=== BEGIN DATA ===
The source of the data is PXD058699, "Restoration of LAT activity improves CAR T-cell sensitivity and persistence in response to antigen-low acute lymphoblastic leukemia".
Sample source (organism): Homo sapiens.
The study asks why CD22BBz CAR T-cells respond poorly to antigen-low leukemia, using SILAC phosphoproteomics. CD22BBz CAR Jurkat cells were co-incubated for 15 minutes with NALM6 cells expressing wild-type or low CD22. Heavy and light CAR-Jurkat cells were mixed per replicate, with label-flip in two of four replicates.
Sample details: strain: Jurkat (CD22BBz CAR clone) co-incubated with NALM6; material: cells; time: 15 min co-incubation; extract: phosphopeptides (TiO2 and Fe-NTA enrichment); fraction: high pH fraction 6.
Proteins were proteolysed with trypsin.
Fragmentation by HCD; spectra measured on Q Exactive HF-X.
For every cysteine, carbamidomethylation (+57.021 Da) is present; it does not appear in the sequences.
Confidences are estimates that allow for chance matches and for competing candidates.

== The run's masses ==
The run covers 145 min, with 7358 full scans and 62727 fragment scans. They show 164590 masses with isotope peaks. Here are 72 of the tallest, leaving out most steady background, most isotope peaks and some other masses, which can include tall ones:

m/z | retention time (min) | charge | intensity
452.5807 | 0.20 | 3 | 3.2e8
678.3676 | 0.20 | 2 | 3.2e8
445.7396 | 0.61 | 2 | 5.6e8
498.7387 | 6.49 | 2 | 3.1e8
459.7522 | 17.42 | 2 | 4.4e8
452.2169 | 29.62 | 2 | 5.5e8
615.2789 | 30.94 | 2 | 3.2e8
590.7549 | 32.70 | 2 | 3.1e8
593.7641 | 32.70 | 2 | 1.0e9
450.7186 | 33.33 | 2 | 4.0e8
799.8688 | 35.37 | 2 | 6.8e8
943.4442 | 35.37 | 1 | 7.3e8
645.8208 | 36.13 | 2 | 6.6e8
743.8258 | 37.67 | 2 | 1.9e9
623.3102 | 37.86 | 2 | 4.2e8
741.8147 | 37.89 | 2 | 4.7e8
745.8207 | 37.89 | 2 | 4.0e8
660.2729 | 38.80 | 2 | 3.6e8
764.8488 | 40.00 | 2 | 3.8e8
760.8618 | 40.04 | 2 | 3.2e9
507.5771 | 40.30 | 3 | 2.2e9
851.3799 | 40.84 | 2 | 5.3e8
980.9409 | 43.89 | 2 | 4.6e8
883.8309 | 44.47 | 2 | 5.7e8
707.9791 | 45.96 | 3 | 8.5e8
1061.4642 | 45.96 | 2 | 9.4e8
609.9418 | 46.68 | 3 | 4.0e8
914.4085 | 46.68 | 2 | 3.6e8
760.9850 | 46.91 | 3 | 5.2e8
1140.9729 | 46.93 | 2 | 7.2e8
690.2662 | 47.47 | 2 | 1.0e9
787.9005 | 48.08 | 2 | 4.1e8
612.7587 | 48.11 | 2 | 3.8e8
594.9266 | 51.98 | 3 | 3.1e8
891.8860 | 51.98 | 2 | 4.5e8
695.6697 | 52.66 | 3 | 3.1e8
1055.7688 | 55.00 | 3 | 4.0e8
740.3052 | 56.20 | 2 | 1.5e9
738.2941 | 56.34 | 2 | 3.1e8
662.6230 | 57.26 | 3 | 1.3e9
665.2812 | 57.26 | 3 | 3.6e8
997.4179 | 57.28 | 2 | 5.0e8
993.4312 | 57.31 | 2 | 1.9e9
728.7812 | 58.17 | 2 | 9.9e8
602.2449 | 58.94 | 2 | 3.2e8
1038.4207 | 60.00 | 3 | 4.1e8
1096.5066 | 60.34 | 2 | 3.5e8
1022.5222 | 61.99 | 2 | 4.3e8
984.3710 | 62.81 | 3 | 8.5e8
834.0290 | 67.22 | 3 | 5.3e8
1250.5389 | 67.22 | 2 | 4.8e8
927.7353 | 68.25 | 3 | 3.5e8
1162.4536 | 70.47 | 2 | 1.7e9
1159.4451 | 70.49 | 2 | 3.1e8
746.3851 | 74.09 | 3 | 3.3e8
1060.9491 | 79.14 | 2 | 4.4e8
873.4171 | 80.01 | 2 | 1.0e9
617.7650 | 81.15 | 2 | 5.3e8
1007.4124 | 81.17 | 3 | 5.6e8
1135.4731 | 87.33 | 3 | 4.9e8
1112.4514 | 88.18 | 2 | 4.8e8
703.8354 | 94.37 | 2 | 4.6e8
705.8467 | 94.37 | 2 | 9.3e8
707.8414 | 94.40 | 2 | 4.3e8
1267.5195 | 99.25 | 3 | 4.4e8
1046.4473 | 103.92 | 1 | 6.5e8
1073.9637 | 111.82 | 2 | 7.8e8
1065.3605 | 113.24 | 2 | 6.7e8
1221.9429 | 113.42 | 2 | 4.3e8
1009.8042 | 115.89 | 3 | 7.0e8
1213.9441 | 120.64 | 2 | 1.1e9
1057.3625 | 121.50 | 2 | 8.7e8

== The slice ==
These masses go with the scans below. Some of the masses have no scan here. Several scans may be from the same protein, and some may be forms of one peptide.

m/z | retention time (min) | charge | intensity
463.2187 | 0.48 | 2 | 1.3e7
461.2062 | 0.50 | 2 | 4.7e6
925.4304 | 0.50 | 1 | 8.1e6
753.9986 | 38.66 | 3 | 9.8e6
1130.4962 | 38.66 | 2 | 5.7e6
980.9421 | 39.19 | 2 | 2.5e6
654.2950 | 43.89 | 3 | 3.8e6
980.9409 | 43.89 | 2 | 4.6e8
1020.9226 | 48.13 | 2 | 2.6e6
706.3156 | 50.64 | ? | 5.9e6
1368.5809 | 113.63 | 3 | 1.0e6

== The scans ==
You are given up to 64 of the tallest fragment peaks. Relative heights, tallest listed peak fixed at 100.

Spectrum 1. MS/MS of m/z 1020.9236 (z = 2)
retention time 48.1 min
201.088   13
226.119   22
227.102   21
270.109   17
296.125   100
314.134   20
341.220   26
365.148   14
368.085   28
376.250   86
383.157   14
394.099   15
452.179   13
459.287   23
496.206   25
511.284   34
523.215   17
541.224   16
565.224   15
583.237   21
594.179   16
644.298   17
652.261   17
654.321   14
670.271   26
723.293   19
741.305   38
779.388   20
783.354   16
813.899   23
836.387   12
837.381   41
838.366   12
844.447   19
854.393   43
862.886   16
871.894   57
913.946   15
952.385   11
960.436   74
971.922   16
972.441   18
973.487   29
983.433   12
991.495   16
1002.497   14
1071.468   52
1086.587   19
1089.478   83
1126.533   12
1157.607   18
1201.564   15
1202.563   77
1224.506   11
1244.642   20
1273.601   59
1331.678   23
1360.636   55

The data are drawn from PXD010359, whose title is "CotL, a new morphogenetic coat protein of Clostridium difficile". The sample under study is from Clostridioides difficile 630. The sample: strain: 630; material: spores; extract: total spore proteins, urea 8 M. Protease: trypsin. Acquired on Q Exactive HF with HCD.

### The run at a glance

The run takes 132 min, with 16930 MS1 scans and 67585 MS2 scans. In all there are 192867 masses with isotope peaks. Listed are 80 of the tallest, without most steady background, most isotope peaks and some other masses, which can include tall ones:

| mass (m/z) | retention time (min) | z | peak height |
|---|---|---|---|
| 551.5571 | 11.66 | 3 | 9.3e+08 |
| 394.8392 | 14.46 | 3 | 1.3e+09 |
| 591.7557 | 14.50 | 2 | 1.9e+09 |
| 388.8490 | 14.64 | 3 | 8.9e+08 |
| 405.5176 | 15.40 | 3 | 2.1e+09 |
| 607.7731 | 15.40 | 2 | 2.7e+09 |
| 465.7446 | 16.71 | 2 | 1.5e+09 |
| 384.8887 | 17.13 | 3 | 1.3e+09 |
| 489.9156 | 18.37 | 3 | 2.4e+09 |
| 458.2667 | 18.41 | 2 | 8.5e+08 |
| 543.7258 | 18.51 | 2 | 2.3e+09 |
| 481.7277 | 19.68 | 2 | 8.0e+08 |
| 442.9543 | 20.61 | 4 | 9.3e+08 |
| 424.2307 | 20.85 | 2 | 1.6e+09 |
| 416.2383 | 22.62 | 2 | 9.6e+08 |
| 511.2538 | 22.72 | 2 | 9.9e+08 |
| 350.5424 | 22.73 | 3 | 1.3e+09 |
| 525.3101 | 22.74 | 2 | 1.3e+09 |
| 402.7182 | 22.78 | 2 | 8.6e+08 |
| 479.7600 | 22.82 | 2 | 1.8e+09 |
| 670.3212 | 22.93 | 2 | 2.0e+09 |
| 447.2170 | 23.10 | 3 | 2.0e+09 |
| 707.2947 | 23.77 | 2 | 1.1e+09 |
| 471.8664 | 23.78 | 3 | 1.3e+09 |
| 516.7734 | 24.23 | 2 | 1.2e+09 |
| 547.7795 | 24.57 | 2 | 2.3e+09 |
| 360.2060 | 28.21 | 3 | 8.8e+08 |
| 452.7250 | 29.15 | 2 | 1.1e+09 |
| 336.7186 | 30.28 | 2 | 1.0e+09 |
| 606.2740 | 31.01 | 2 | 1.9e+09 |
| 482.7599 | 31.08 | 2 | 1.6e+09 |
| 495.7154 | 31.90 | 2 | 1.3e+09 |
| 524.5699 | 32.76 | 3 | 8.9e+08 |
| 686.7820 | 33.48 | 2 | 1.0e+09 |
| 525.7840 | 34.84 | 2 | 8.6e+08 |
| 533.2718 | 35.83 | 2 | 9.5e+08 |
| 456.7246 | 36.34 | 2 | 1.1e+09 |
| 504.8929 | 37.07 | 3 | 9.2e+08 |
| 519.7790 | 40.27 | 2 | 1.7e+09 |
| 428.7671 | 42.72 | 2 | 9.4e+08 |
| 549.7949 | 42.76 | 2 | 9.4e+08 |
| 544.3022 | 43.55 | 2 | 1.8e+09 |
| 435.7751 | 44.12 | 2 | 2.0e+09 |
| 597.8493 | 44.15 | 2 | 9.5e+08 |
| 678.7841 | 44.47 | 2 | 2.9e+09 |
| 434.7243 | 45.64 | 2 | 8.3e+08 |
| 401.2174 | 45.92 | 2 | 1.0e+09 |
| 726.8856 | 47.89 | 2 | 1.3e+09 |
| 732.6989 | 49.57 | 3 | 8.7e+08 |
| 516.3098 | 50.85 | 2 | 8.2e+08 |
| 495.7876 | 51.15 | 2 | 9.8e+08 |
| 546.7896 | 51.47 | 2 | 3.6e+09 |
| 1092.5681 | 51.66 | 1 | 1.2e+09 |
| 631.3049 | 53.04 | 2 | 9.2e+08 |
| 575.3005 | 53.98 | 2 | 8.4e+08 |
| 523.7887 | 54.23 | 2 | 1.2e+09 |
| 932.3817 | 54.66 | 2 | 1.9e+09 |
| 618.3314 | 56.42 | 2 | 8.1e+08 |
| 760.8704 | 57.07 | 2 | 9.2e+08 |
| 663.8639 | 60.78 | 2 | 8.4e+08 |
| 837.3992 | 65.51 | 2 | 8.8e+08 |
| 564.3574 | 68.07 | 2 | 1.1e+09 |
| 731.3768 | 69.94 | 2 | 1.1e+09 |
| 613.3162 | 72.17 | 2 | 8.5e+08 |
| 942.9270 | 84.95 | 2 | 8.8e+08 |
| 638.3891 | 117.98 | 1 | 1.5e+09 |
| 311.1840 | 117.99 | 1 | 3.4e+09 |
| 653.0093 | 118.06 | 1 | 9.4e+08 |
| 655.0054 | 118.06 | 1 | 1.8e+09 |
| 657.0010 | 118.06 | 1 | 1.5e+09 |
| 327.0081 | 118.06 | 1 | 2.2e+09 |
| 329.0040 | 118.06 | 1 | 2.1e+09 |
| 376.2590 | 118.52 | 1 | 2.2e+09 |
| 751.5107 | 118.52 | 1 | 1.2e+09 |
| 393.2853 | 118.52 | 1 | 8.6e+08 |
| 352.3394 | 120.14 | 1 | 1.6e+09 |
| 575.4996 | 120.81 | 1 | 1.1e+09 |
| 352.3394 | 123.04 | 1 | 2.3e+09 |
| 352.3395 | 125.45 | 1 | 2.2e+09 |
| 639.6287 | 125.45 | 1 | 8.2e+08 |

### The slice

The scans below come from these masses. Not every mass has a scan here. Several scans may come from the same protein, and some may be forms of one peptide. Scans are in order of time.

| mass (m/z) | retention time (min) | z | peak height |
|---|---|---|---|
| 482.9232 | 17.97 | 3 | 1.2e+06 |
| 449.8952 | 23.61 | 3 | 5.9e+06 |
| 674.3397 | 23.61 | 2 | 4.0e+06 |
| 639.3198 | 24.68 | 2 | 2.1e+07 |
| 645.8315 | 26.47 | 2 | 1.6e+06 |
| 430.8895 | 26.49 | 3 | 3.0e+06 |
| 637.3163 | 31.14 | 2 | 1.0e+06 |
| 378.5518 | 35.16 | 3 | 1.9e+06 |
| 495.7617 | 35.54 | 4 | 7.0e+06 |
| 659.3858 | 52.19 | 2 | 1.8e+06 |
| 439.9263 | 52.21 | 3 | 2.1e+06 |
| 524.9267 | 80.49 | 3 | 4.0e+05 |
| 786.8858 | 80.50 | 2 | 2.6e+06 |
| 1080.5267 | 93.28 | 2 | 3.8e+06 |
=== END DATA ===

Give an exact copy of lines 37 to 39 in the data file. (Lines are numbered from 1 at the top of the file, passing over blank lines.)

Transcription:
1061.4642 | 45.96 | 2 | 9.4e8
609.9418 | 46.68 | 3 | 4.0e8
914.4085 | 46.68 | 2 | 3.6e8